By Neely Tucker
Washington Post Staff Writer
Wednesday, August 11, 2010; C01
When U.S. Army Sgt. Neil Duncan got taken apart in the highlands of Afghanistan in 2005 -- his vehicle ran over a buried explosive and it "blew up right under me" -- he really wasn't picturing life without his legs.
Five years later, the double amputee is calling from a hotel in Arusha, Tanzania. His arms ache; so do his stumps.
He and two other former soldiers, three men with one leg between them, have just come down from summiting 19,340-foot Mount Kilimanjaro, the highest peak in Africa. You read correctly: Three soldiers, one leg. Mountain climb.
"I'm just incredibly sore all over," Duncan says. "I tried this last year and just didn't make it. . . . I learned that if you take a bunch of amputees and you want to put them on top of a mountain, there are a lot of things you need to think about."
The trio of Duncan (a 26-year-old Minnesotan, now in college in Colorado) and former Army sergeants Dan Nevins (39, lost both legs in Iraq, native of California) and Kirk Bauer (62, lost one leg in Vietnam, lives in Ellicott City) made their six-day ascent as part of the Warfighter Sports Challenge, a series of seven extreme events for permanently disabled veterans.
It includes participation in races such as a 26-mile desert run, a 100-mile bike ride and a 90-mile team event that features downhill skiing, kayaking and mountain biking. It's run by Disabled Sports USA, a Rockville-based nonprofit that offers sports-as-therapy programs for soldiers and civilians across the country.
The Wounded Warrior Disabled Sports Project began in 2003, focused on permanently disabled veterans from Iraq and Afghanistan. Participation in the program -- which uses donations to pay for all fees, travel and equipment for veterans -- is limited to soldiers who have lost limbs or eyesight, or suffered serious brain and spinal cord injuries. More than 3,000 have taken part so far. The Warfighter event began this year, with extreme sports events such as the Kilimanjaro climb.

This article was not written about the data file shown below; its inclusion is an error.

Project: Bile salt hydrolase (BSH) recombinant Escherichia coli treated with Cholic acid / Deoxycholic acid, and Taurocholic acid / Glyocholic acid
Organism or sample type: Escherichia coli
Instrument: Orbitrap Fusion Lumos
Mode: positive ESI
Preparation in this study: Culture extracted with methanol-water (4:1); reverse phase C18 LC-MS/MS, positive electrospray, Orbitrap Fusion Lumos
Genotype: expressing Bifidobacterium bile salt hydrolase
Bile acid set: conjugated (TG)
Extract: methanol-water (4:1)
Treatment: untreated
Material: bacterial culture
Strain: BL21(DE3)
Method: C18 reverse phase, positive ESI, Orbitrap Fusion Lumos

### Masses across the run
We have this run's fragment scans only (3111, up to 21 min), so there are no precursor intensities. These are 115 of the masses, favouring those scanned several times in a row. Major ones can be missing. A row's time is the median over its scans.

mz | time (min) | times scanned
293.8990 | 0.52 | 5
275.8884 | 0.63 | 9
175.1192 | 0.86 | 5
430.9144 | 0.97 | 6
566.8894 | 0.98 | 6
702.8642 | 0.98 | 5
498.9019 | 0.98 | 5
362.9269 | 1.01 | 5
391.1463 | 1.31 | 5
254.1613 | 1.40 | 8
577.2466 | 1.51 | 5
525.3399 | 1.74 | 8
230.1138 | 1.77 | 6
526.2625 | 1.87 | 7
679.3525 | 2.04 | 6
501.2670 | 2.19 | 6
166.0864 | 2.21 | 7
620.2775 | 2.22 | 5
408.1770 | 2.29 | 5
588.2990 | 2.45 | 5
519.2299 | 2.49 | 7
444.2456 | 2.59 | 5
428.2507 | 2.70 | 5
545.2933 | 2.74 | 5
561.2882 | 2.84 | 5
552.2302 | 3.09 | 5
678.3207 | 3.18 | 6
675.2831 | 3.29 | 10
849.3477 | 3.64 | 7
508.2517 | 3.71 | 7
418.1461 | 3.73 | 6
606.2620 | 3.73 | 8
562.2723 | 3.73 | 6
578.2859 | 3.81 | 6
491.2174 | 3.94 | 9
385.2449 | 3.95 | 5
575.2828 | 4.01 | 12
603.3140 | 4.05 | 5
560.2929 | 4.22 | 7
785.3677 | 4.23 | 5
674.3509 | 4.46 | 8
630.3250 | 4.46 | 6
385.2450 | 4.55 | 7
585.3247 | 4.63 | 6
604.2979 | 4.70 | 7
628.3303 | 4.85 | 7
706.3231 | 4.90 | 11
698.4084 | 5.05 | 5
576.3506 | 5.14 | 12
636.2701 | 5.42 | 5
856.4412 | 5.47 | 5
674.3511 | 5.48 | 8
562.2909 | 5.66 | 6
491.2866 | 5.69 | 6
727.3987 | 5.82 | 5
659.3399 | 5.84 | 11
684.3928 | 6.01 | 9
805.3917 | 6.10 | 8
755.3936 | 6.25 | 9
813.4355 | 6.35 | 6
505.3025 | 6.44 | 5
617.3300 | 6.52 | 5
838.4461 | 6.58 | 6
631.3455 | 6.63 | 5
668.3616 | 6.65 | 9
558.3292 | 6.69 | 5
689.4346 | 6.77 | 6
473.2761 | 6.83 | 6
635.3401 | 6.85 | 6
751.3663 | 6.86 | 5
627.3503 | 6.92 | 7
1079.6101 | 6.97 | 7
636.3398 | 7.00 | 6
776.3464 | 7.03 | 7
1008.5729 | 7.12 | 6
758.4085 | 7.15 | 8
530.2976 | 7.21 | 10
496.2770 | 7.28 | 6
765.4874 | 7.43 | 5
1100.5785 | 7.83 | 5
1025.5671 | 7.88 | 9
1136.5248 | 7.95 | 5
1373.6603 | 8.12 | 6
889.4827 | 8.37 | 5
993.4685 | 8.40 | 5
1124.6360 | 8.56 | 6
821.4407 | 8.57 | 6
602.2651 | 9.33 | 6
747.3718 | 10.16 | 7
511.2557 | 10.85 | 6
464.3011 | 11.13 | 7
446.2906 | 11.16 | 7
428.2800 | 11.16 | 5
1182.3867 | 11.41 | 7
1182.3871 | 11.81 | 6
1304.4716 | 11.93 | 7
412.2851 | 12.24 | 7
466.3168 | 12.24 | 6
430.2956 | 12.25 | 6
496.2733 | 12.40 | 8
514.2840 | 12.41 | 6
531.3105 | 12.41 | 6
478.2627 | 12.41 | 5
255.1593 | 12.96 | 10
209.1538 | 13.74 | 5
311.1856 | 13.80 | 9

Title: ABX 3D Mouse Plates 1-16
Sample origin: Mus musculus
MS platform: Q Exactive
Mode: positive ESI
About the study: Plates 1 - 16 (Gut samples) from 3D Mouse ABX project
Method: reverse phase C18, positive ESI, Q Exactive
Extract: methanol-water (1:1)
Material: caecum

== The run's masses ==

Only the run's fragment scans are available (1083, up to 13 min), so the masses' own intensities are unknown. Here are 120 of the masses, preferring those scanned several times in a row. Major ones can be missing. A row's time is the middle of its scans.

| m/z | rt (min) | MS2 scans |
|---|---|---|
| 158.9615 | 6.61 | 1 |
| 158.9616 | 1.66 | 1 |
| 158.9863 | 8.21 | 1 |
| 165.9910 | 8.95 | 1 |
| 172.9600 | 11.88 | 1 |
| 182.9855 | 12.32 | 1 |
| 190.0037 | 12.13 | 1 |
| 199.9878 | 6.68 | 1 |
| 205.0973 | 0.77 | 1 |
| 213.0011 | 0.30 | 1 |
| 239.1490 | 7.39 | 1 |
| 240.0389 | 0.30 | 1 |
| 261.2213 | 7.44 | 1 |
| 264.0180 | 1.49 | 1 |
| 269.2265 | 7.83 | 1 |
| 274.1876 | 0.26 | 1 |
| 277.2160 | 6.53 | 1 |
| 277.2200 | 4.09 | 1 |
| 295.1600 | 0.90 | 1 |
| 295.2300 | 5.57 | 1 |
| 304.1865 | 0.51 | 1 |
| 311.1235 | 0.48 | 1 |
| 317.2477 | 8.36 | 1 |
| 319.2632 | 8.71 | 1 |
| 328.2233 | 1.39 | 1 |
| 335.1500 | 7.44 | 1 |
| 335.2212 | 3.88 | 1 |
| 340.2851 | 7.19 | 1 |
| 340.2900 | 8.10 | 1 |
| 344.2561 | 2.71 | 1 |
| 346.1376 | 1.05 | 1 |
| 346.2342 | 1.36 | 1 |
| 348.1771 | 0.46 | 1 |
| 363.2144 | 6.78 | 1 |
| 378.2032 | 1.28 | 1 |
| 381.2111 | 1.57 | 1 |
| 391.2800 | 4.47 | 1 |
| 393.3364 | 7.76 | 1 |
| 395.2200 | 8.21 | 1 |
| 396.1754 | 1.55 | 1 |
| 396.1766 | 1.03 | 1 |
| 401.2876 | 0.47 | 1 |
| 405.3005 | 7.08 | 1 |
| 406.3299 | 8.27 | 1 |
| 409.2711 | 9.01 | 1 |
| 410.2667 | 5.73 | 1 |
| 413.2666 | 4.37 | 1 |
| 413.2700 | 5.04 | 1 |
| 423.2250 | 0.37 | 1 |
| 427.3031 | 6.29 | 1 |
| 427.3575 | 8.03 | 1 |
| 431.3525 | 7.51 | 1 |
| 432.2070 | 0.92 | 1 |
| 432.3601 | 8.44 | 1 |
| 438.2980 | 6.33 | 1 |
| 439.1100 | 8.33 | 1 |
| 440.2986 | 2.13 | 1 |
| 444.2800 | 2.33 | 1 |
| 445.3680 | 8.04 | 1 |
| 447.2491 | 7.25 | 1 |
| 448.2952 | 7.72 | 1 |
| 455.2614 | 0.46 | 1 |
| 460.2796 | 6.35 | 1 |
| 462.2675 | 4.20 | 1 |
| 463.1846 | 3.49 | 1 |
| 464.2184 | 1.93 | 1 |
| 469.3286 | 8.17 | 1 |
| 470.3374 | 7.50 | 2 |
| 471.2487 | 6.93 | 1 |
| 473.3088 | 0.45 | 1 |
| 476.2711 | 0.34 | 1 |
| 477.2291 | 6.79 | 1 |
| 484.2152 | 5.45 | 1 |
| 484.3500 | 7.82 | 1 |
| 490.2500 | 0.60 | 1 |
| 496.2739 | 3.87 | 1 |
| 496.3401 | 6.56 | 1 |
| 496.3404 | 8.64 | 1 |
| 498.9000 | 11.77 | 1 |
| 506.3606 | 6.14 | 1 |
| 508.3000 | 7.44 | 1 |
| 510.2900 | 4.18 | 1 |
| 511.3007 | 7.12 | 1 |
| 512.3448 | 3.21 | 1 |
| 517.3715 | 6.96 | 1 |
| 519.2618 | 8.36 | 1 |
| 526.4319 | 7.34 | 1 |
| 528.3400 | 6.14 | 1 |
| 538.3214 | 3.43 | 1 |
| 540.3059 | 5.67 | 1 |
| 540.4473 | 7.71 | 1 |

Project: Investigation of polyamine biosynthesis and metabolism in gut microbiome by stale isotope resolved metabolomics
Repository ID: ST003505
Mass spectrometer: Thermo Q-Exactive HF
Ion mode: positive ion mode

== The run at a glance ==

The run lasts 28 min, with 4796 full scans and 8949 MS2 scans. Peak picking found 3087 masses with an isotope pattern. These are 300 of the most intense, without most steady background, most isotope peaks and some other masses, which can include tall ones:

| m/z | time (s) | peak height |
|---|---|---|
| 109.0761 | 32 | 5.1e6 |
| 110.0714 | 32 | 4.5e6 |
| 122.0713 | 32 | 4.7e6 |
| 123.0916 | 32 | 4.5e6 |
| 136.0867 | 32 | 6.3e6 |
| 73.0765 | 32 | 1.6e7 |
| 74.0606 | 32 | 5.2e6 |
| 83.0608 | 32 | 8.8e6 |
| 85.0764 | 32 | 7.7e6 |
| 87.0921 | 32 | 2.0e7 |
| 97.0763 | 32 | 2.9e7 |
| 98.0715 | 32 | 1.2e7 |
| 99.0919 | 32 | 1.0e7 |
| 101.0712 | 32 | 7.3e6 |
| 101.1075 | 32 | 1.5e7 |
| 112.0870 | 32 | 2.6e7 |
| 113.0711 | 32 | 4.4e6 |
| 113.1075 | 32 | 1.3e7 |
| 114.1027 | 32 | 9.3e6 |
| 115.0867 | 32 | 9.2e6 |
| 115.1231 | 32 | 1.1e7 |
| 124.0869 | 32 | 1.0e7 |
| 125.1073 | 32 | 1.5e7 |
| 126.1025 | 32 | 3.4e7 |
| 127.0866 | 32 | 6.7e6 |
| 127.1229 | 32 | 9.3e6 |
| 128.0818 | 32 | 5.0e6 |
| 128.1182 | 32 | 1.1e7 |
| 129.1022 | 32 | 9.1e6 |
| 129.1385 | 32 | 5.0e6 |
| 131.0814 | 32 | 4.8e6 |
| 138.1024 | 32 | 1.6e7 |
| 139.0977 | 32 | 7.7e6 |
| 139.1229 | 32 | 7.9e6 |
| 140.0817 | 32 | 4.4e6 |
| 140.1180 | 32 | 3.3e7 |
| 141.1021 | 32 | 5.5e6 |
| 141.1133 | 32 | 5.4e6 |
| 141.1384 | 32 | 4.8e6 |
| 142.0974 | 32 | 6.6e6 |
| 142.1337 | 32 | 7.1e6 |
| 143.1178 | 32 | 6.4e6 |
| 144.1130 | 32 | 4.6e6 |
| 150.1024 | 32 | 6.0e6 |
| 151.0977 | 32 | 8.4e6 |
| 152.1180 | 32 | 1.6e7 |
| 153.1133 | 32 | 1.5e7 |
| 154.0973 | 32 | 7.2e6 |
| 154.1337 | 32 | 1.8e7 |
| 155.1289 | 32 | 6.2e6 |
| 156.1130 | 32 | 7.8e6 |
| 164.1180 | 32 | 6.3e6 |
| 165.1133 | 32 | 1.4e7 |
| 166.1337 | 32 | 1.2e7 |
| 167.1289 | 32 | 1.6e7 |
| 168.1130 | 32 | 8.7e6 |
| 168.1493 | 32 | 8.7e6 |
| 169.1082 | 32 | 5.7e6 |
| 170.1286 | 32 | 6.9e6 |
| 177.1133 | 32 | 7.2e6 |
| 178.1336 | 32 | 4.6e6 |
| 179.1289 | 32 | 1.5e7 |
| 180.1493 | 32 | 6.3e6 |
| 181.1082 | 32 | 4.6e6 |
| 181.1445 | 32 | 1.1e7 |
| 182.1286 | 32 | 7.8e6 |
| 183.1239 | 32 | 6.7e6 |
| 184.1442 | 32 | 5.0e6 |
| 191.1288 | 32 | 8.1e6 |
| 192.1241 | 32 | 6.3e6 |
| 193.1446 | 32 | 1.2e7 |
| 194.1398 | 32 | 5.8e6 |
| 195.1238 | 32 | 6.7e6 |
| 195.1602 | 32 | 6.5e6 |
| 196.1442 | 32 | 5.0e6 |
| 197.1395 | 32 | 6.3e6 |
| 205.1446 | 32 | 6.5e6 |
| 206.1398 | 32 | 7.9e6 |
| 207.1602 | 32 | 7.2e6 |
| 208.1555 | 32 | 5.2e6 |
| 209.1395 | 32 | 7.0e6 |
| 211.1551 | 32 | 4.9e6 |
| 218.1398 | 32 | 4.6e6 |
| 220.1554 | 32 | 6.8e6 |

"Sports is the tool to rebuild their confidence after they've been banged up and blown up," says Bauer, executive director of Disabled Sports and overseer of the Warfighter series. "We put together this team with veterans from three different wars and two generations to show the potential of wounded warriors."
The group made the Kilimanjaro trek with a guide who had experience helping disabled climbers. Kilimanjaro, though towering above the clouds, is not a technical peak, meaning it can be climbed by walking and scrambling over rocks and boulders. The group summited early Saturday morning, though it was grueling.
Bauer's computerized prosthetic leg, which automatically adjusts for differing terrains, "froze up" above 15,000 feet, he says, forcing him to make the rest of climb using it as a peg leg. On the way down, he switched to his backup, low-tech prosthetic leg; attached with suction, it kept falling off "and I'd do a little pirouette and look for a soft rock to land on."
Duncan, using two prosthetic legs, had to get down on all fours to traverse some of the rocky stretches at altitude. Nevins developed high-altitude sickness after reaching the peak and had to be rushed down the mountain on a stretcher.
"The climb beat the hell out of our prosthetics," Bauer said. "But what we've found is that these events, these challenges, really get these guys motivated."
Ivan Castro, a 43-year-old Army captain, knows that firsthand. Grievously injured and blinded by a mortar round in Afghanistan in 2006, he was lying in a bed at the National Naval Medical Center in Bethesda when he heard nurses talking about running the Marine Corps Marathon.
"The only thing I knew about the blind," says Castro, now a recruiter stationed at Fort Bragg, N.C., "was that they walked with a cane. Or a dog. I didn't know the blind could run." He began his rehabilitation "working with one-pound dumbbells."
Castro has gone on to participate in several Warfighter events, as well as running marathons. This spring, he ran in the Warfighters group in the annual Battaan Memorial Death March, featuring a 26-mile course over rocks, sand and broken terrain in New Mexico. He runs by holding a shoelace in one hand while a guide runs beside him, holding the other end of the lace and describing the terrain.
"The Warfighter program has got the extreme stuff and I like it," he says. "They let us go out there and tear it up like everyone else."
Duncan, speaking from Arusha: "After not getting to the peak last year, I really didn't want to leave that out there, that I didn't get to the peak. " Until just after dawn, Saturday.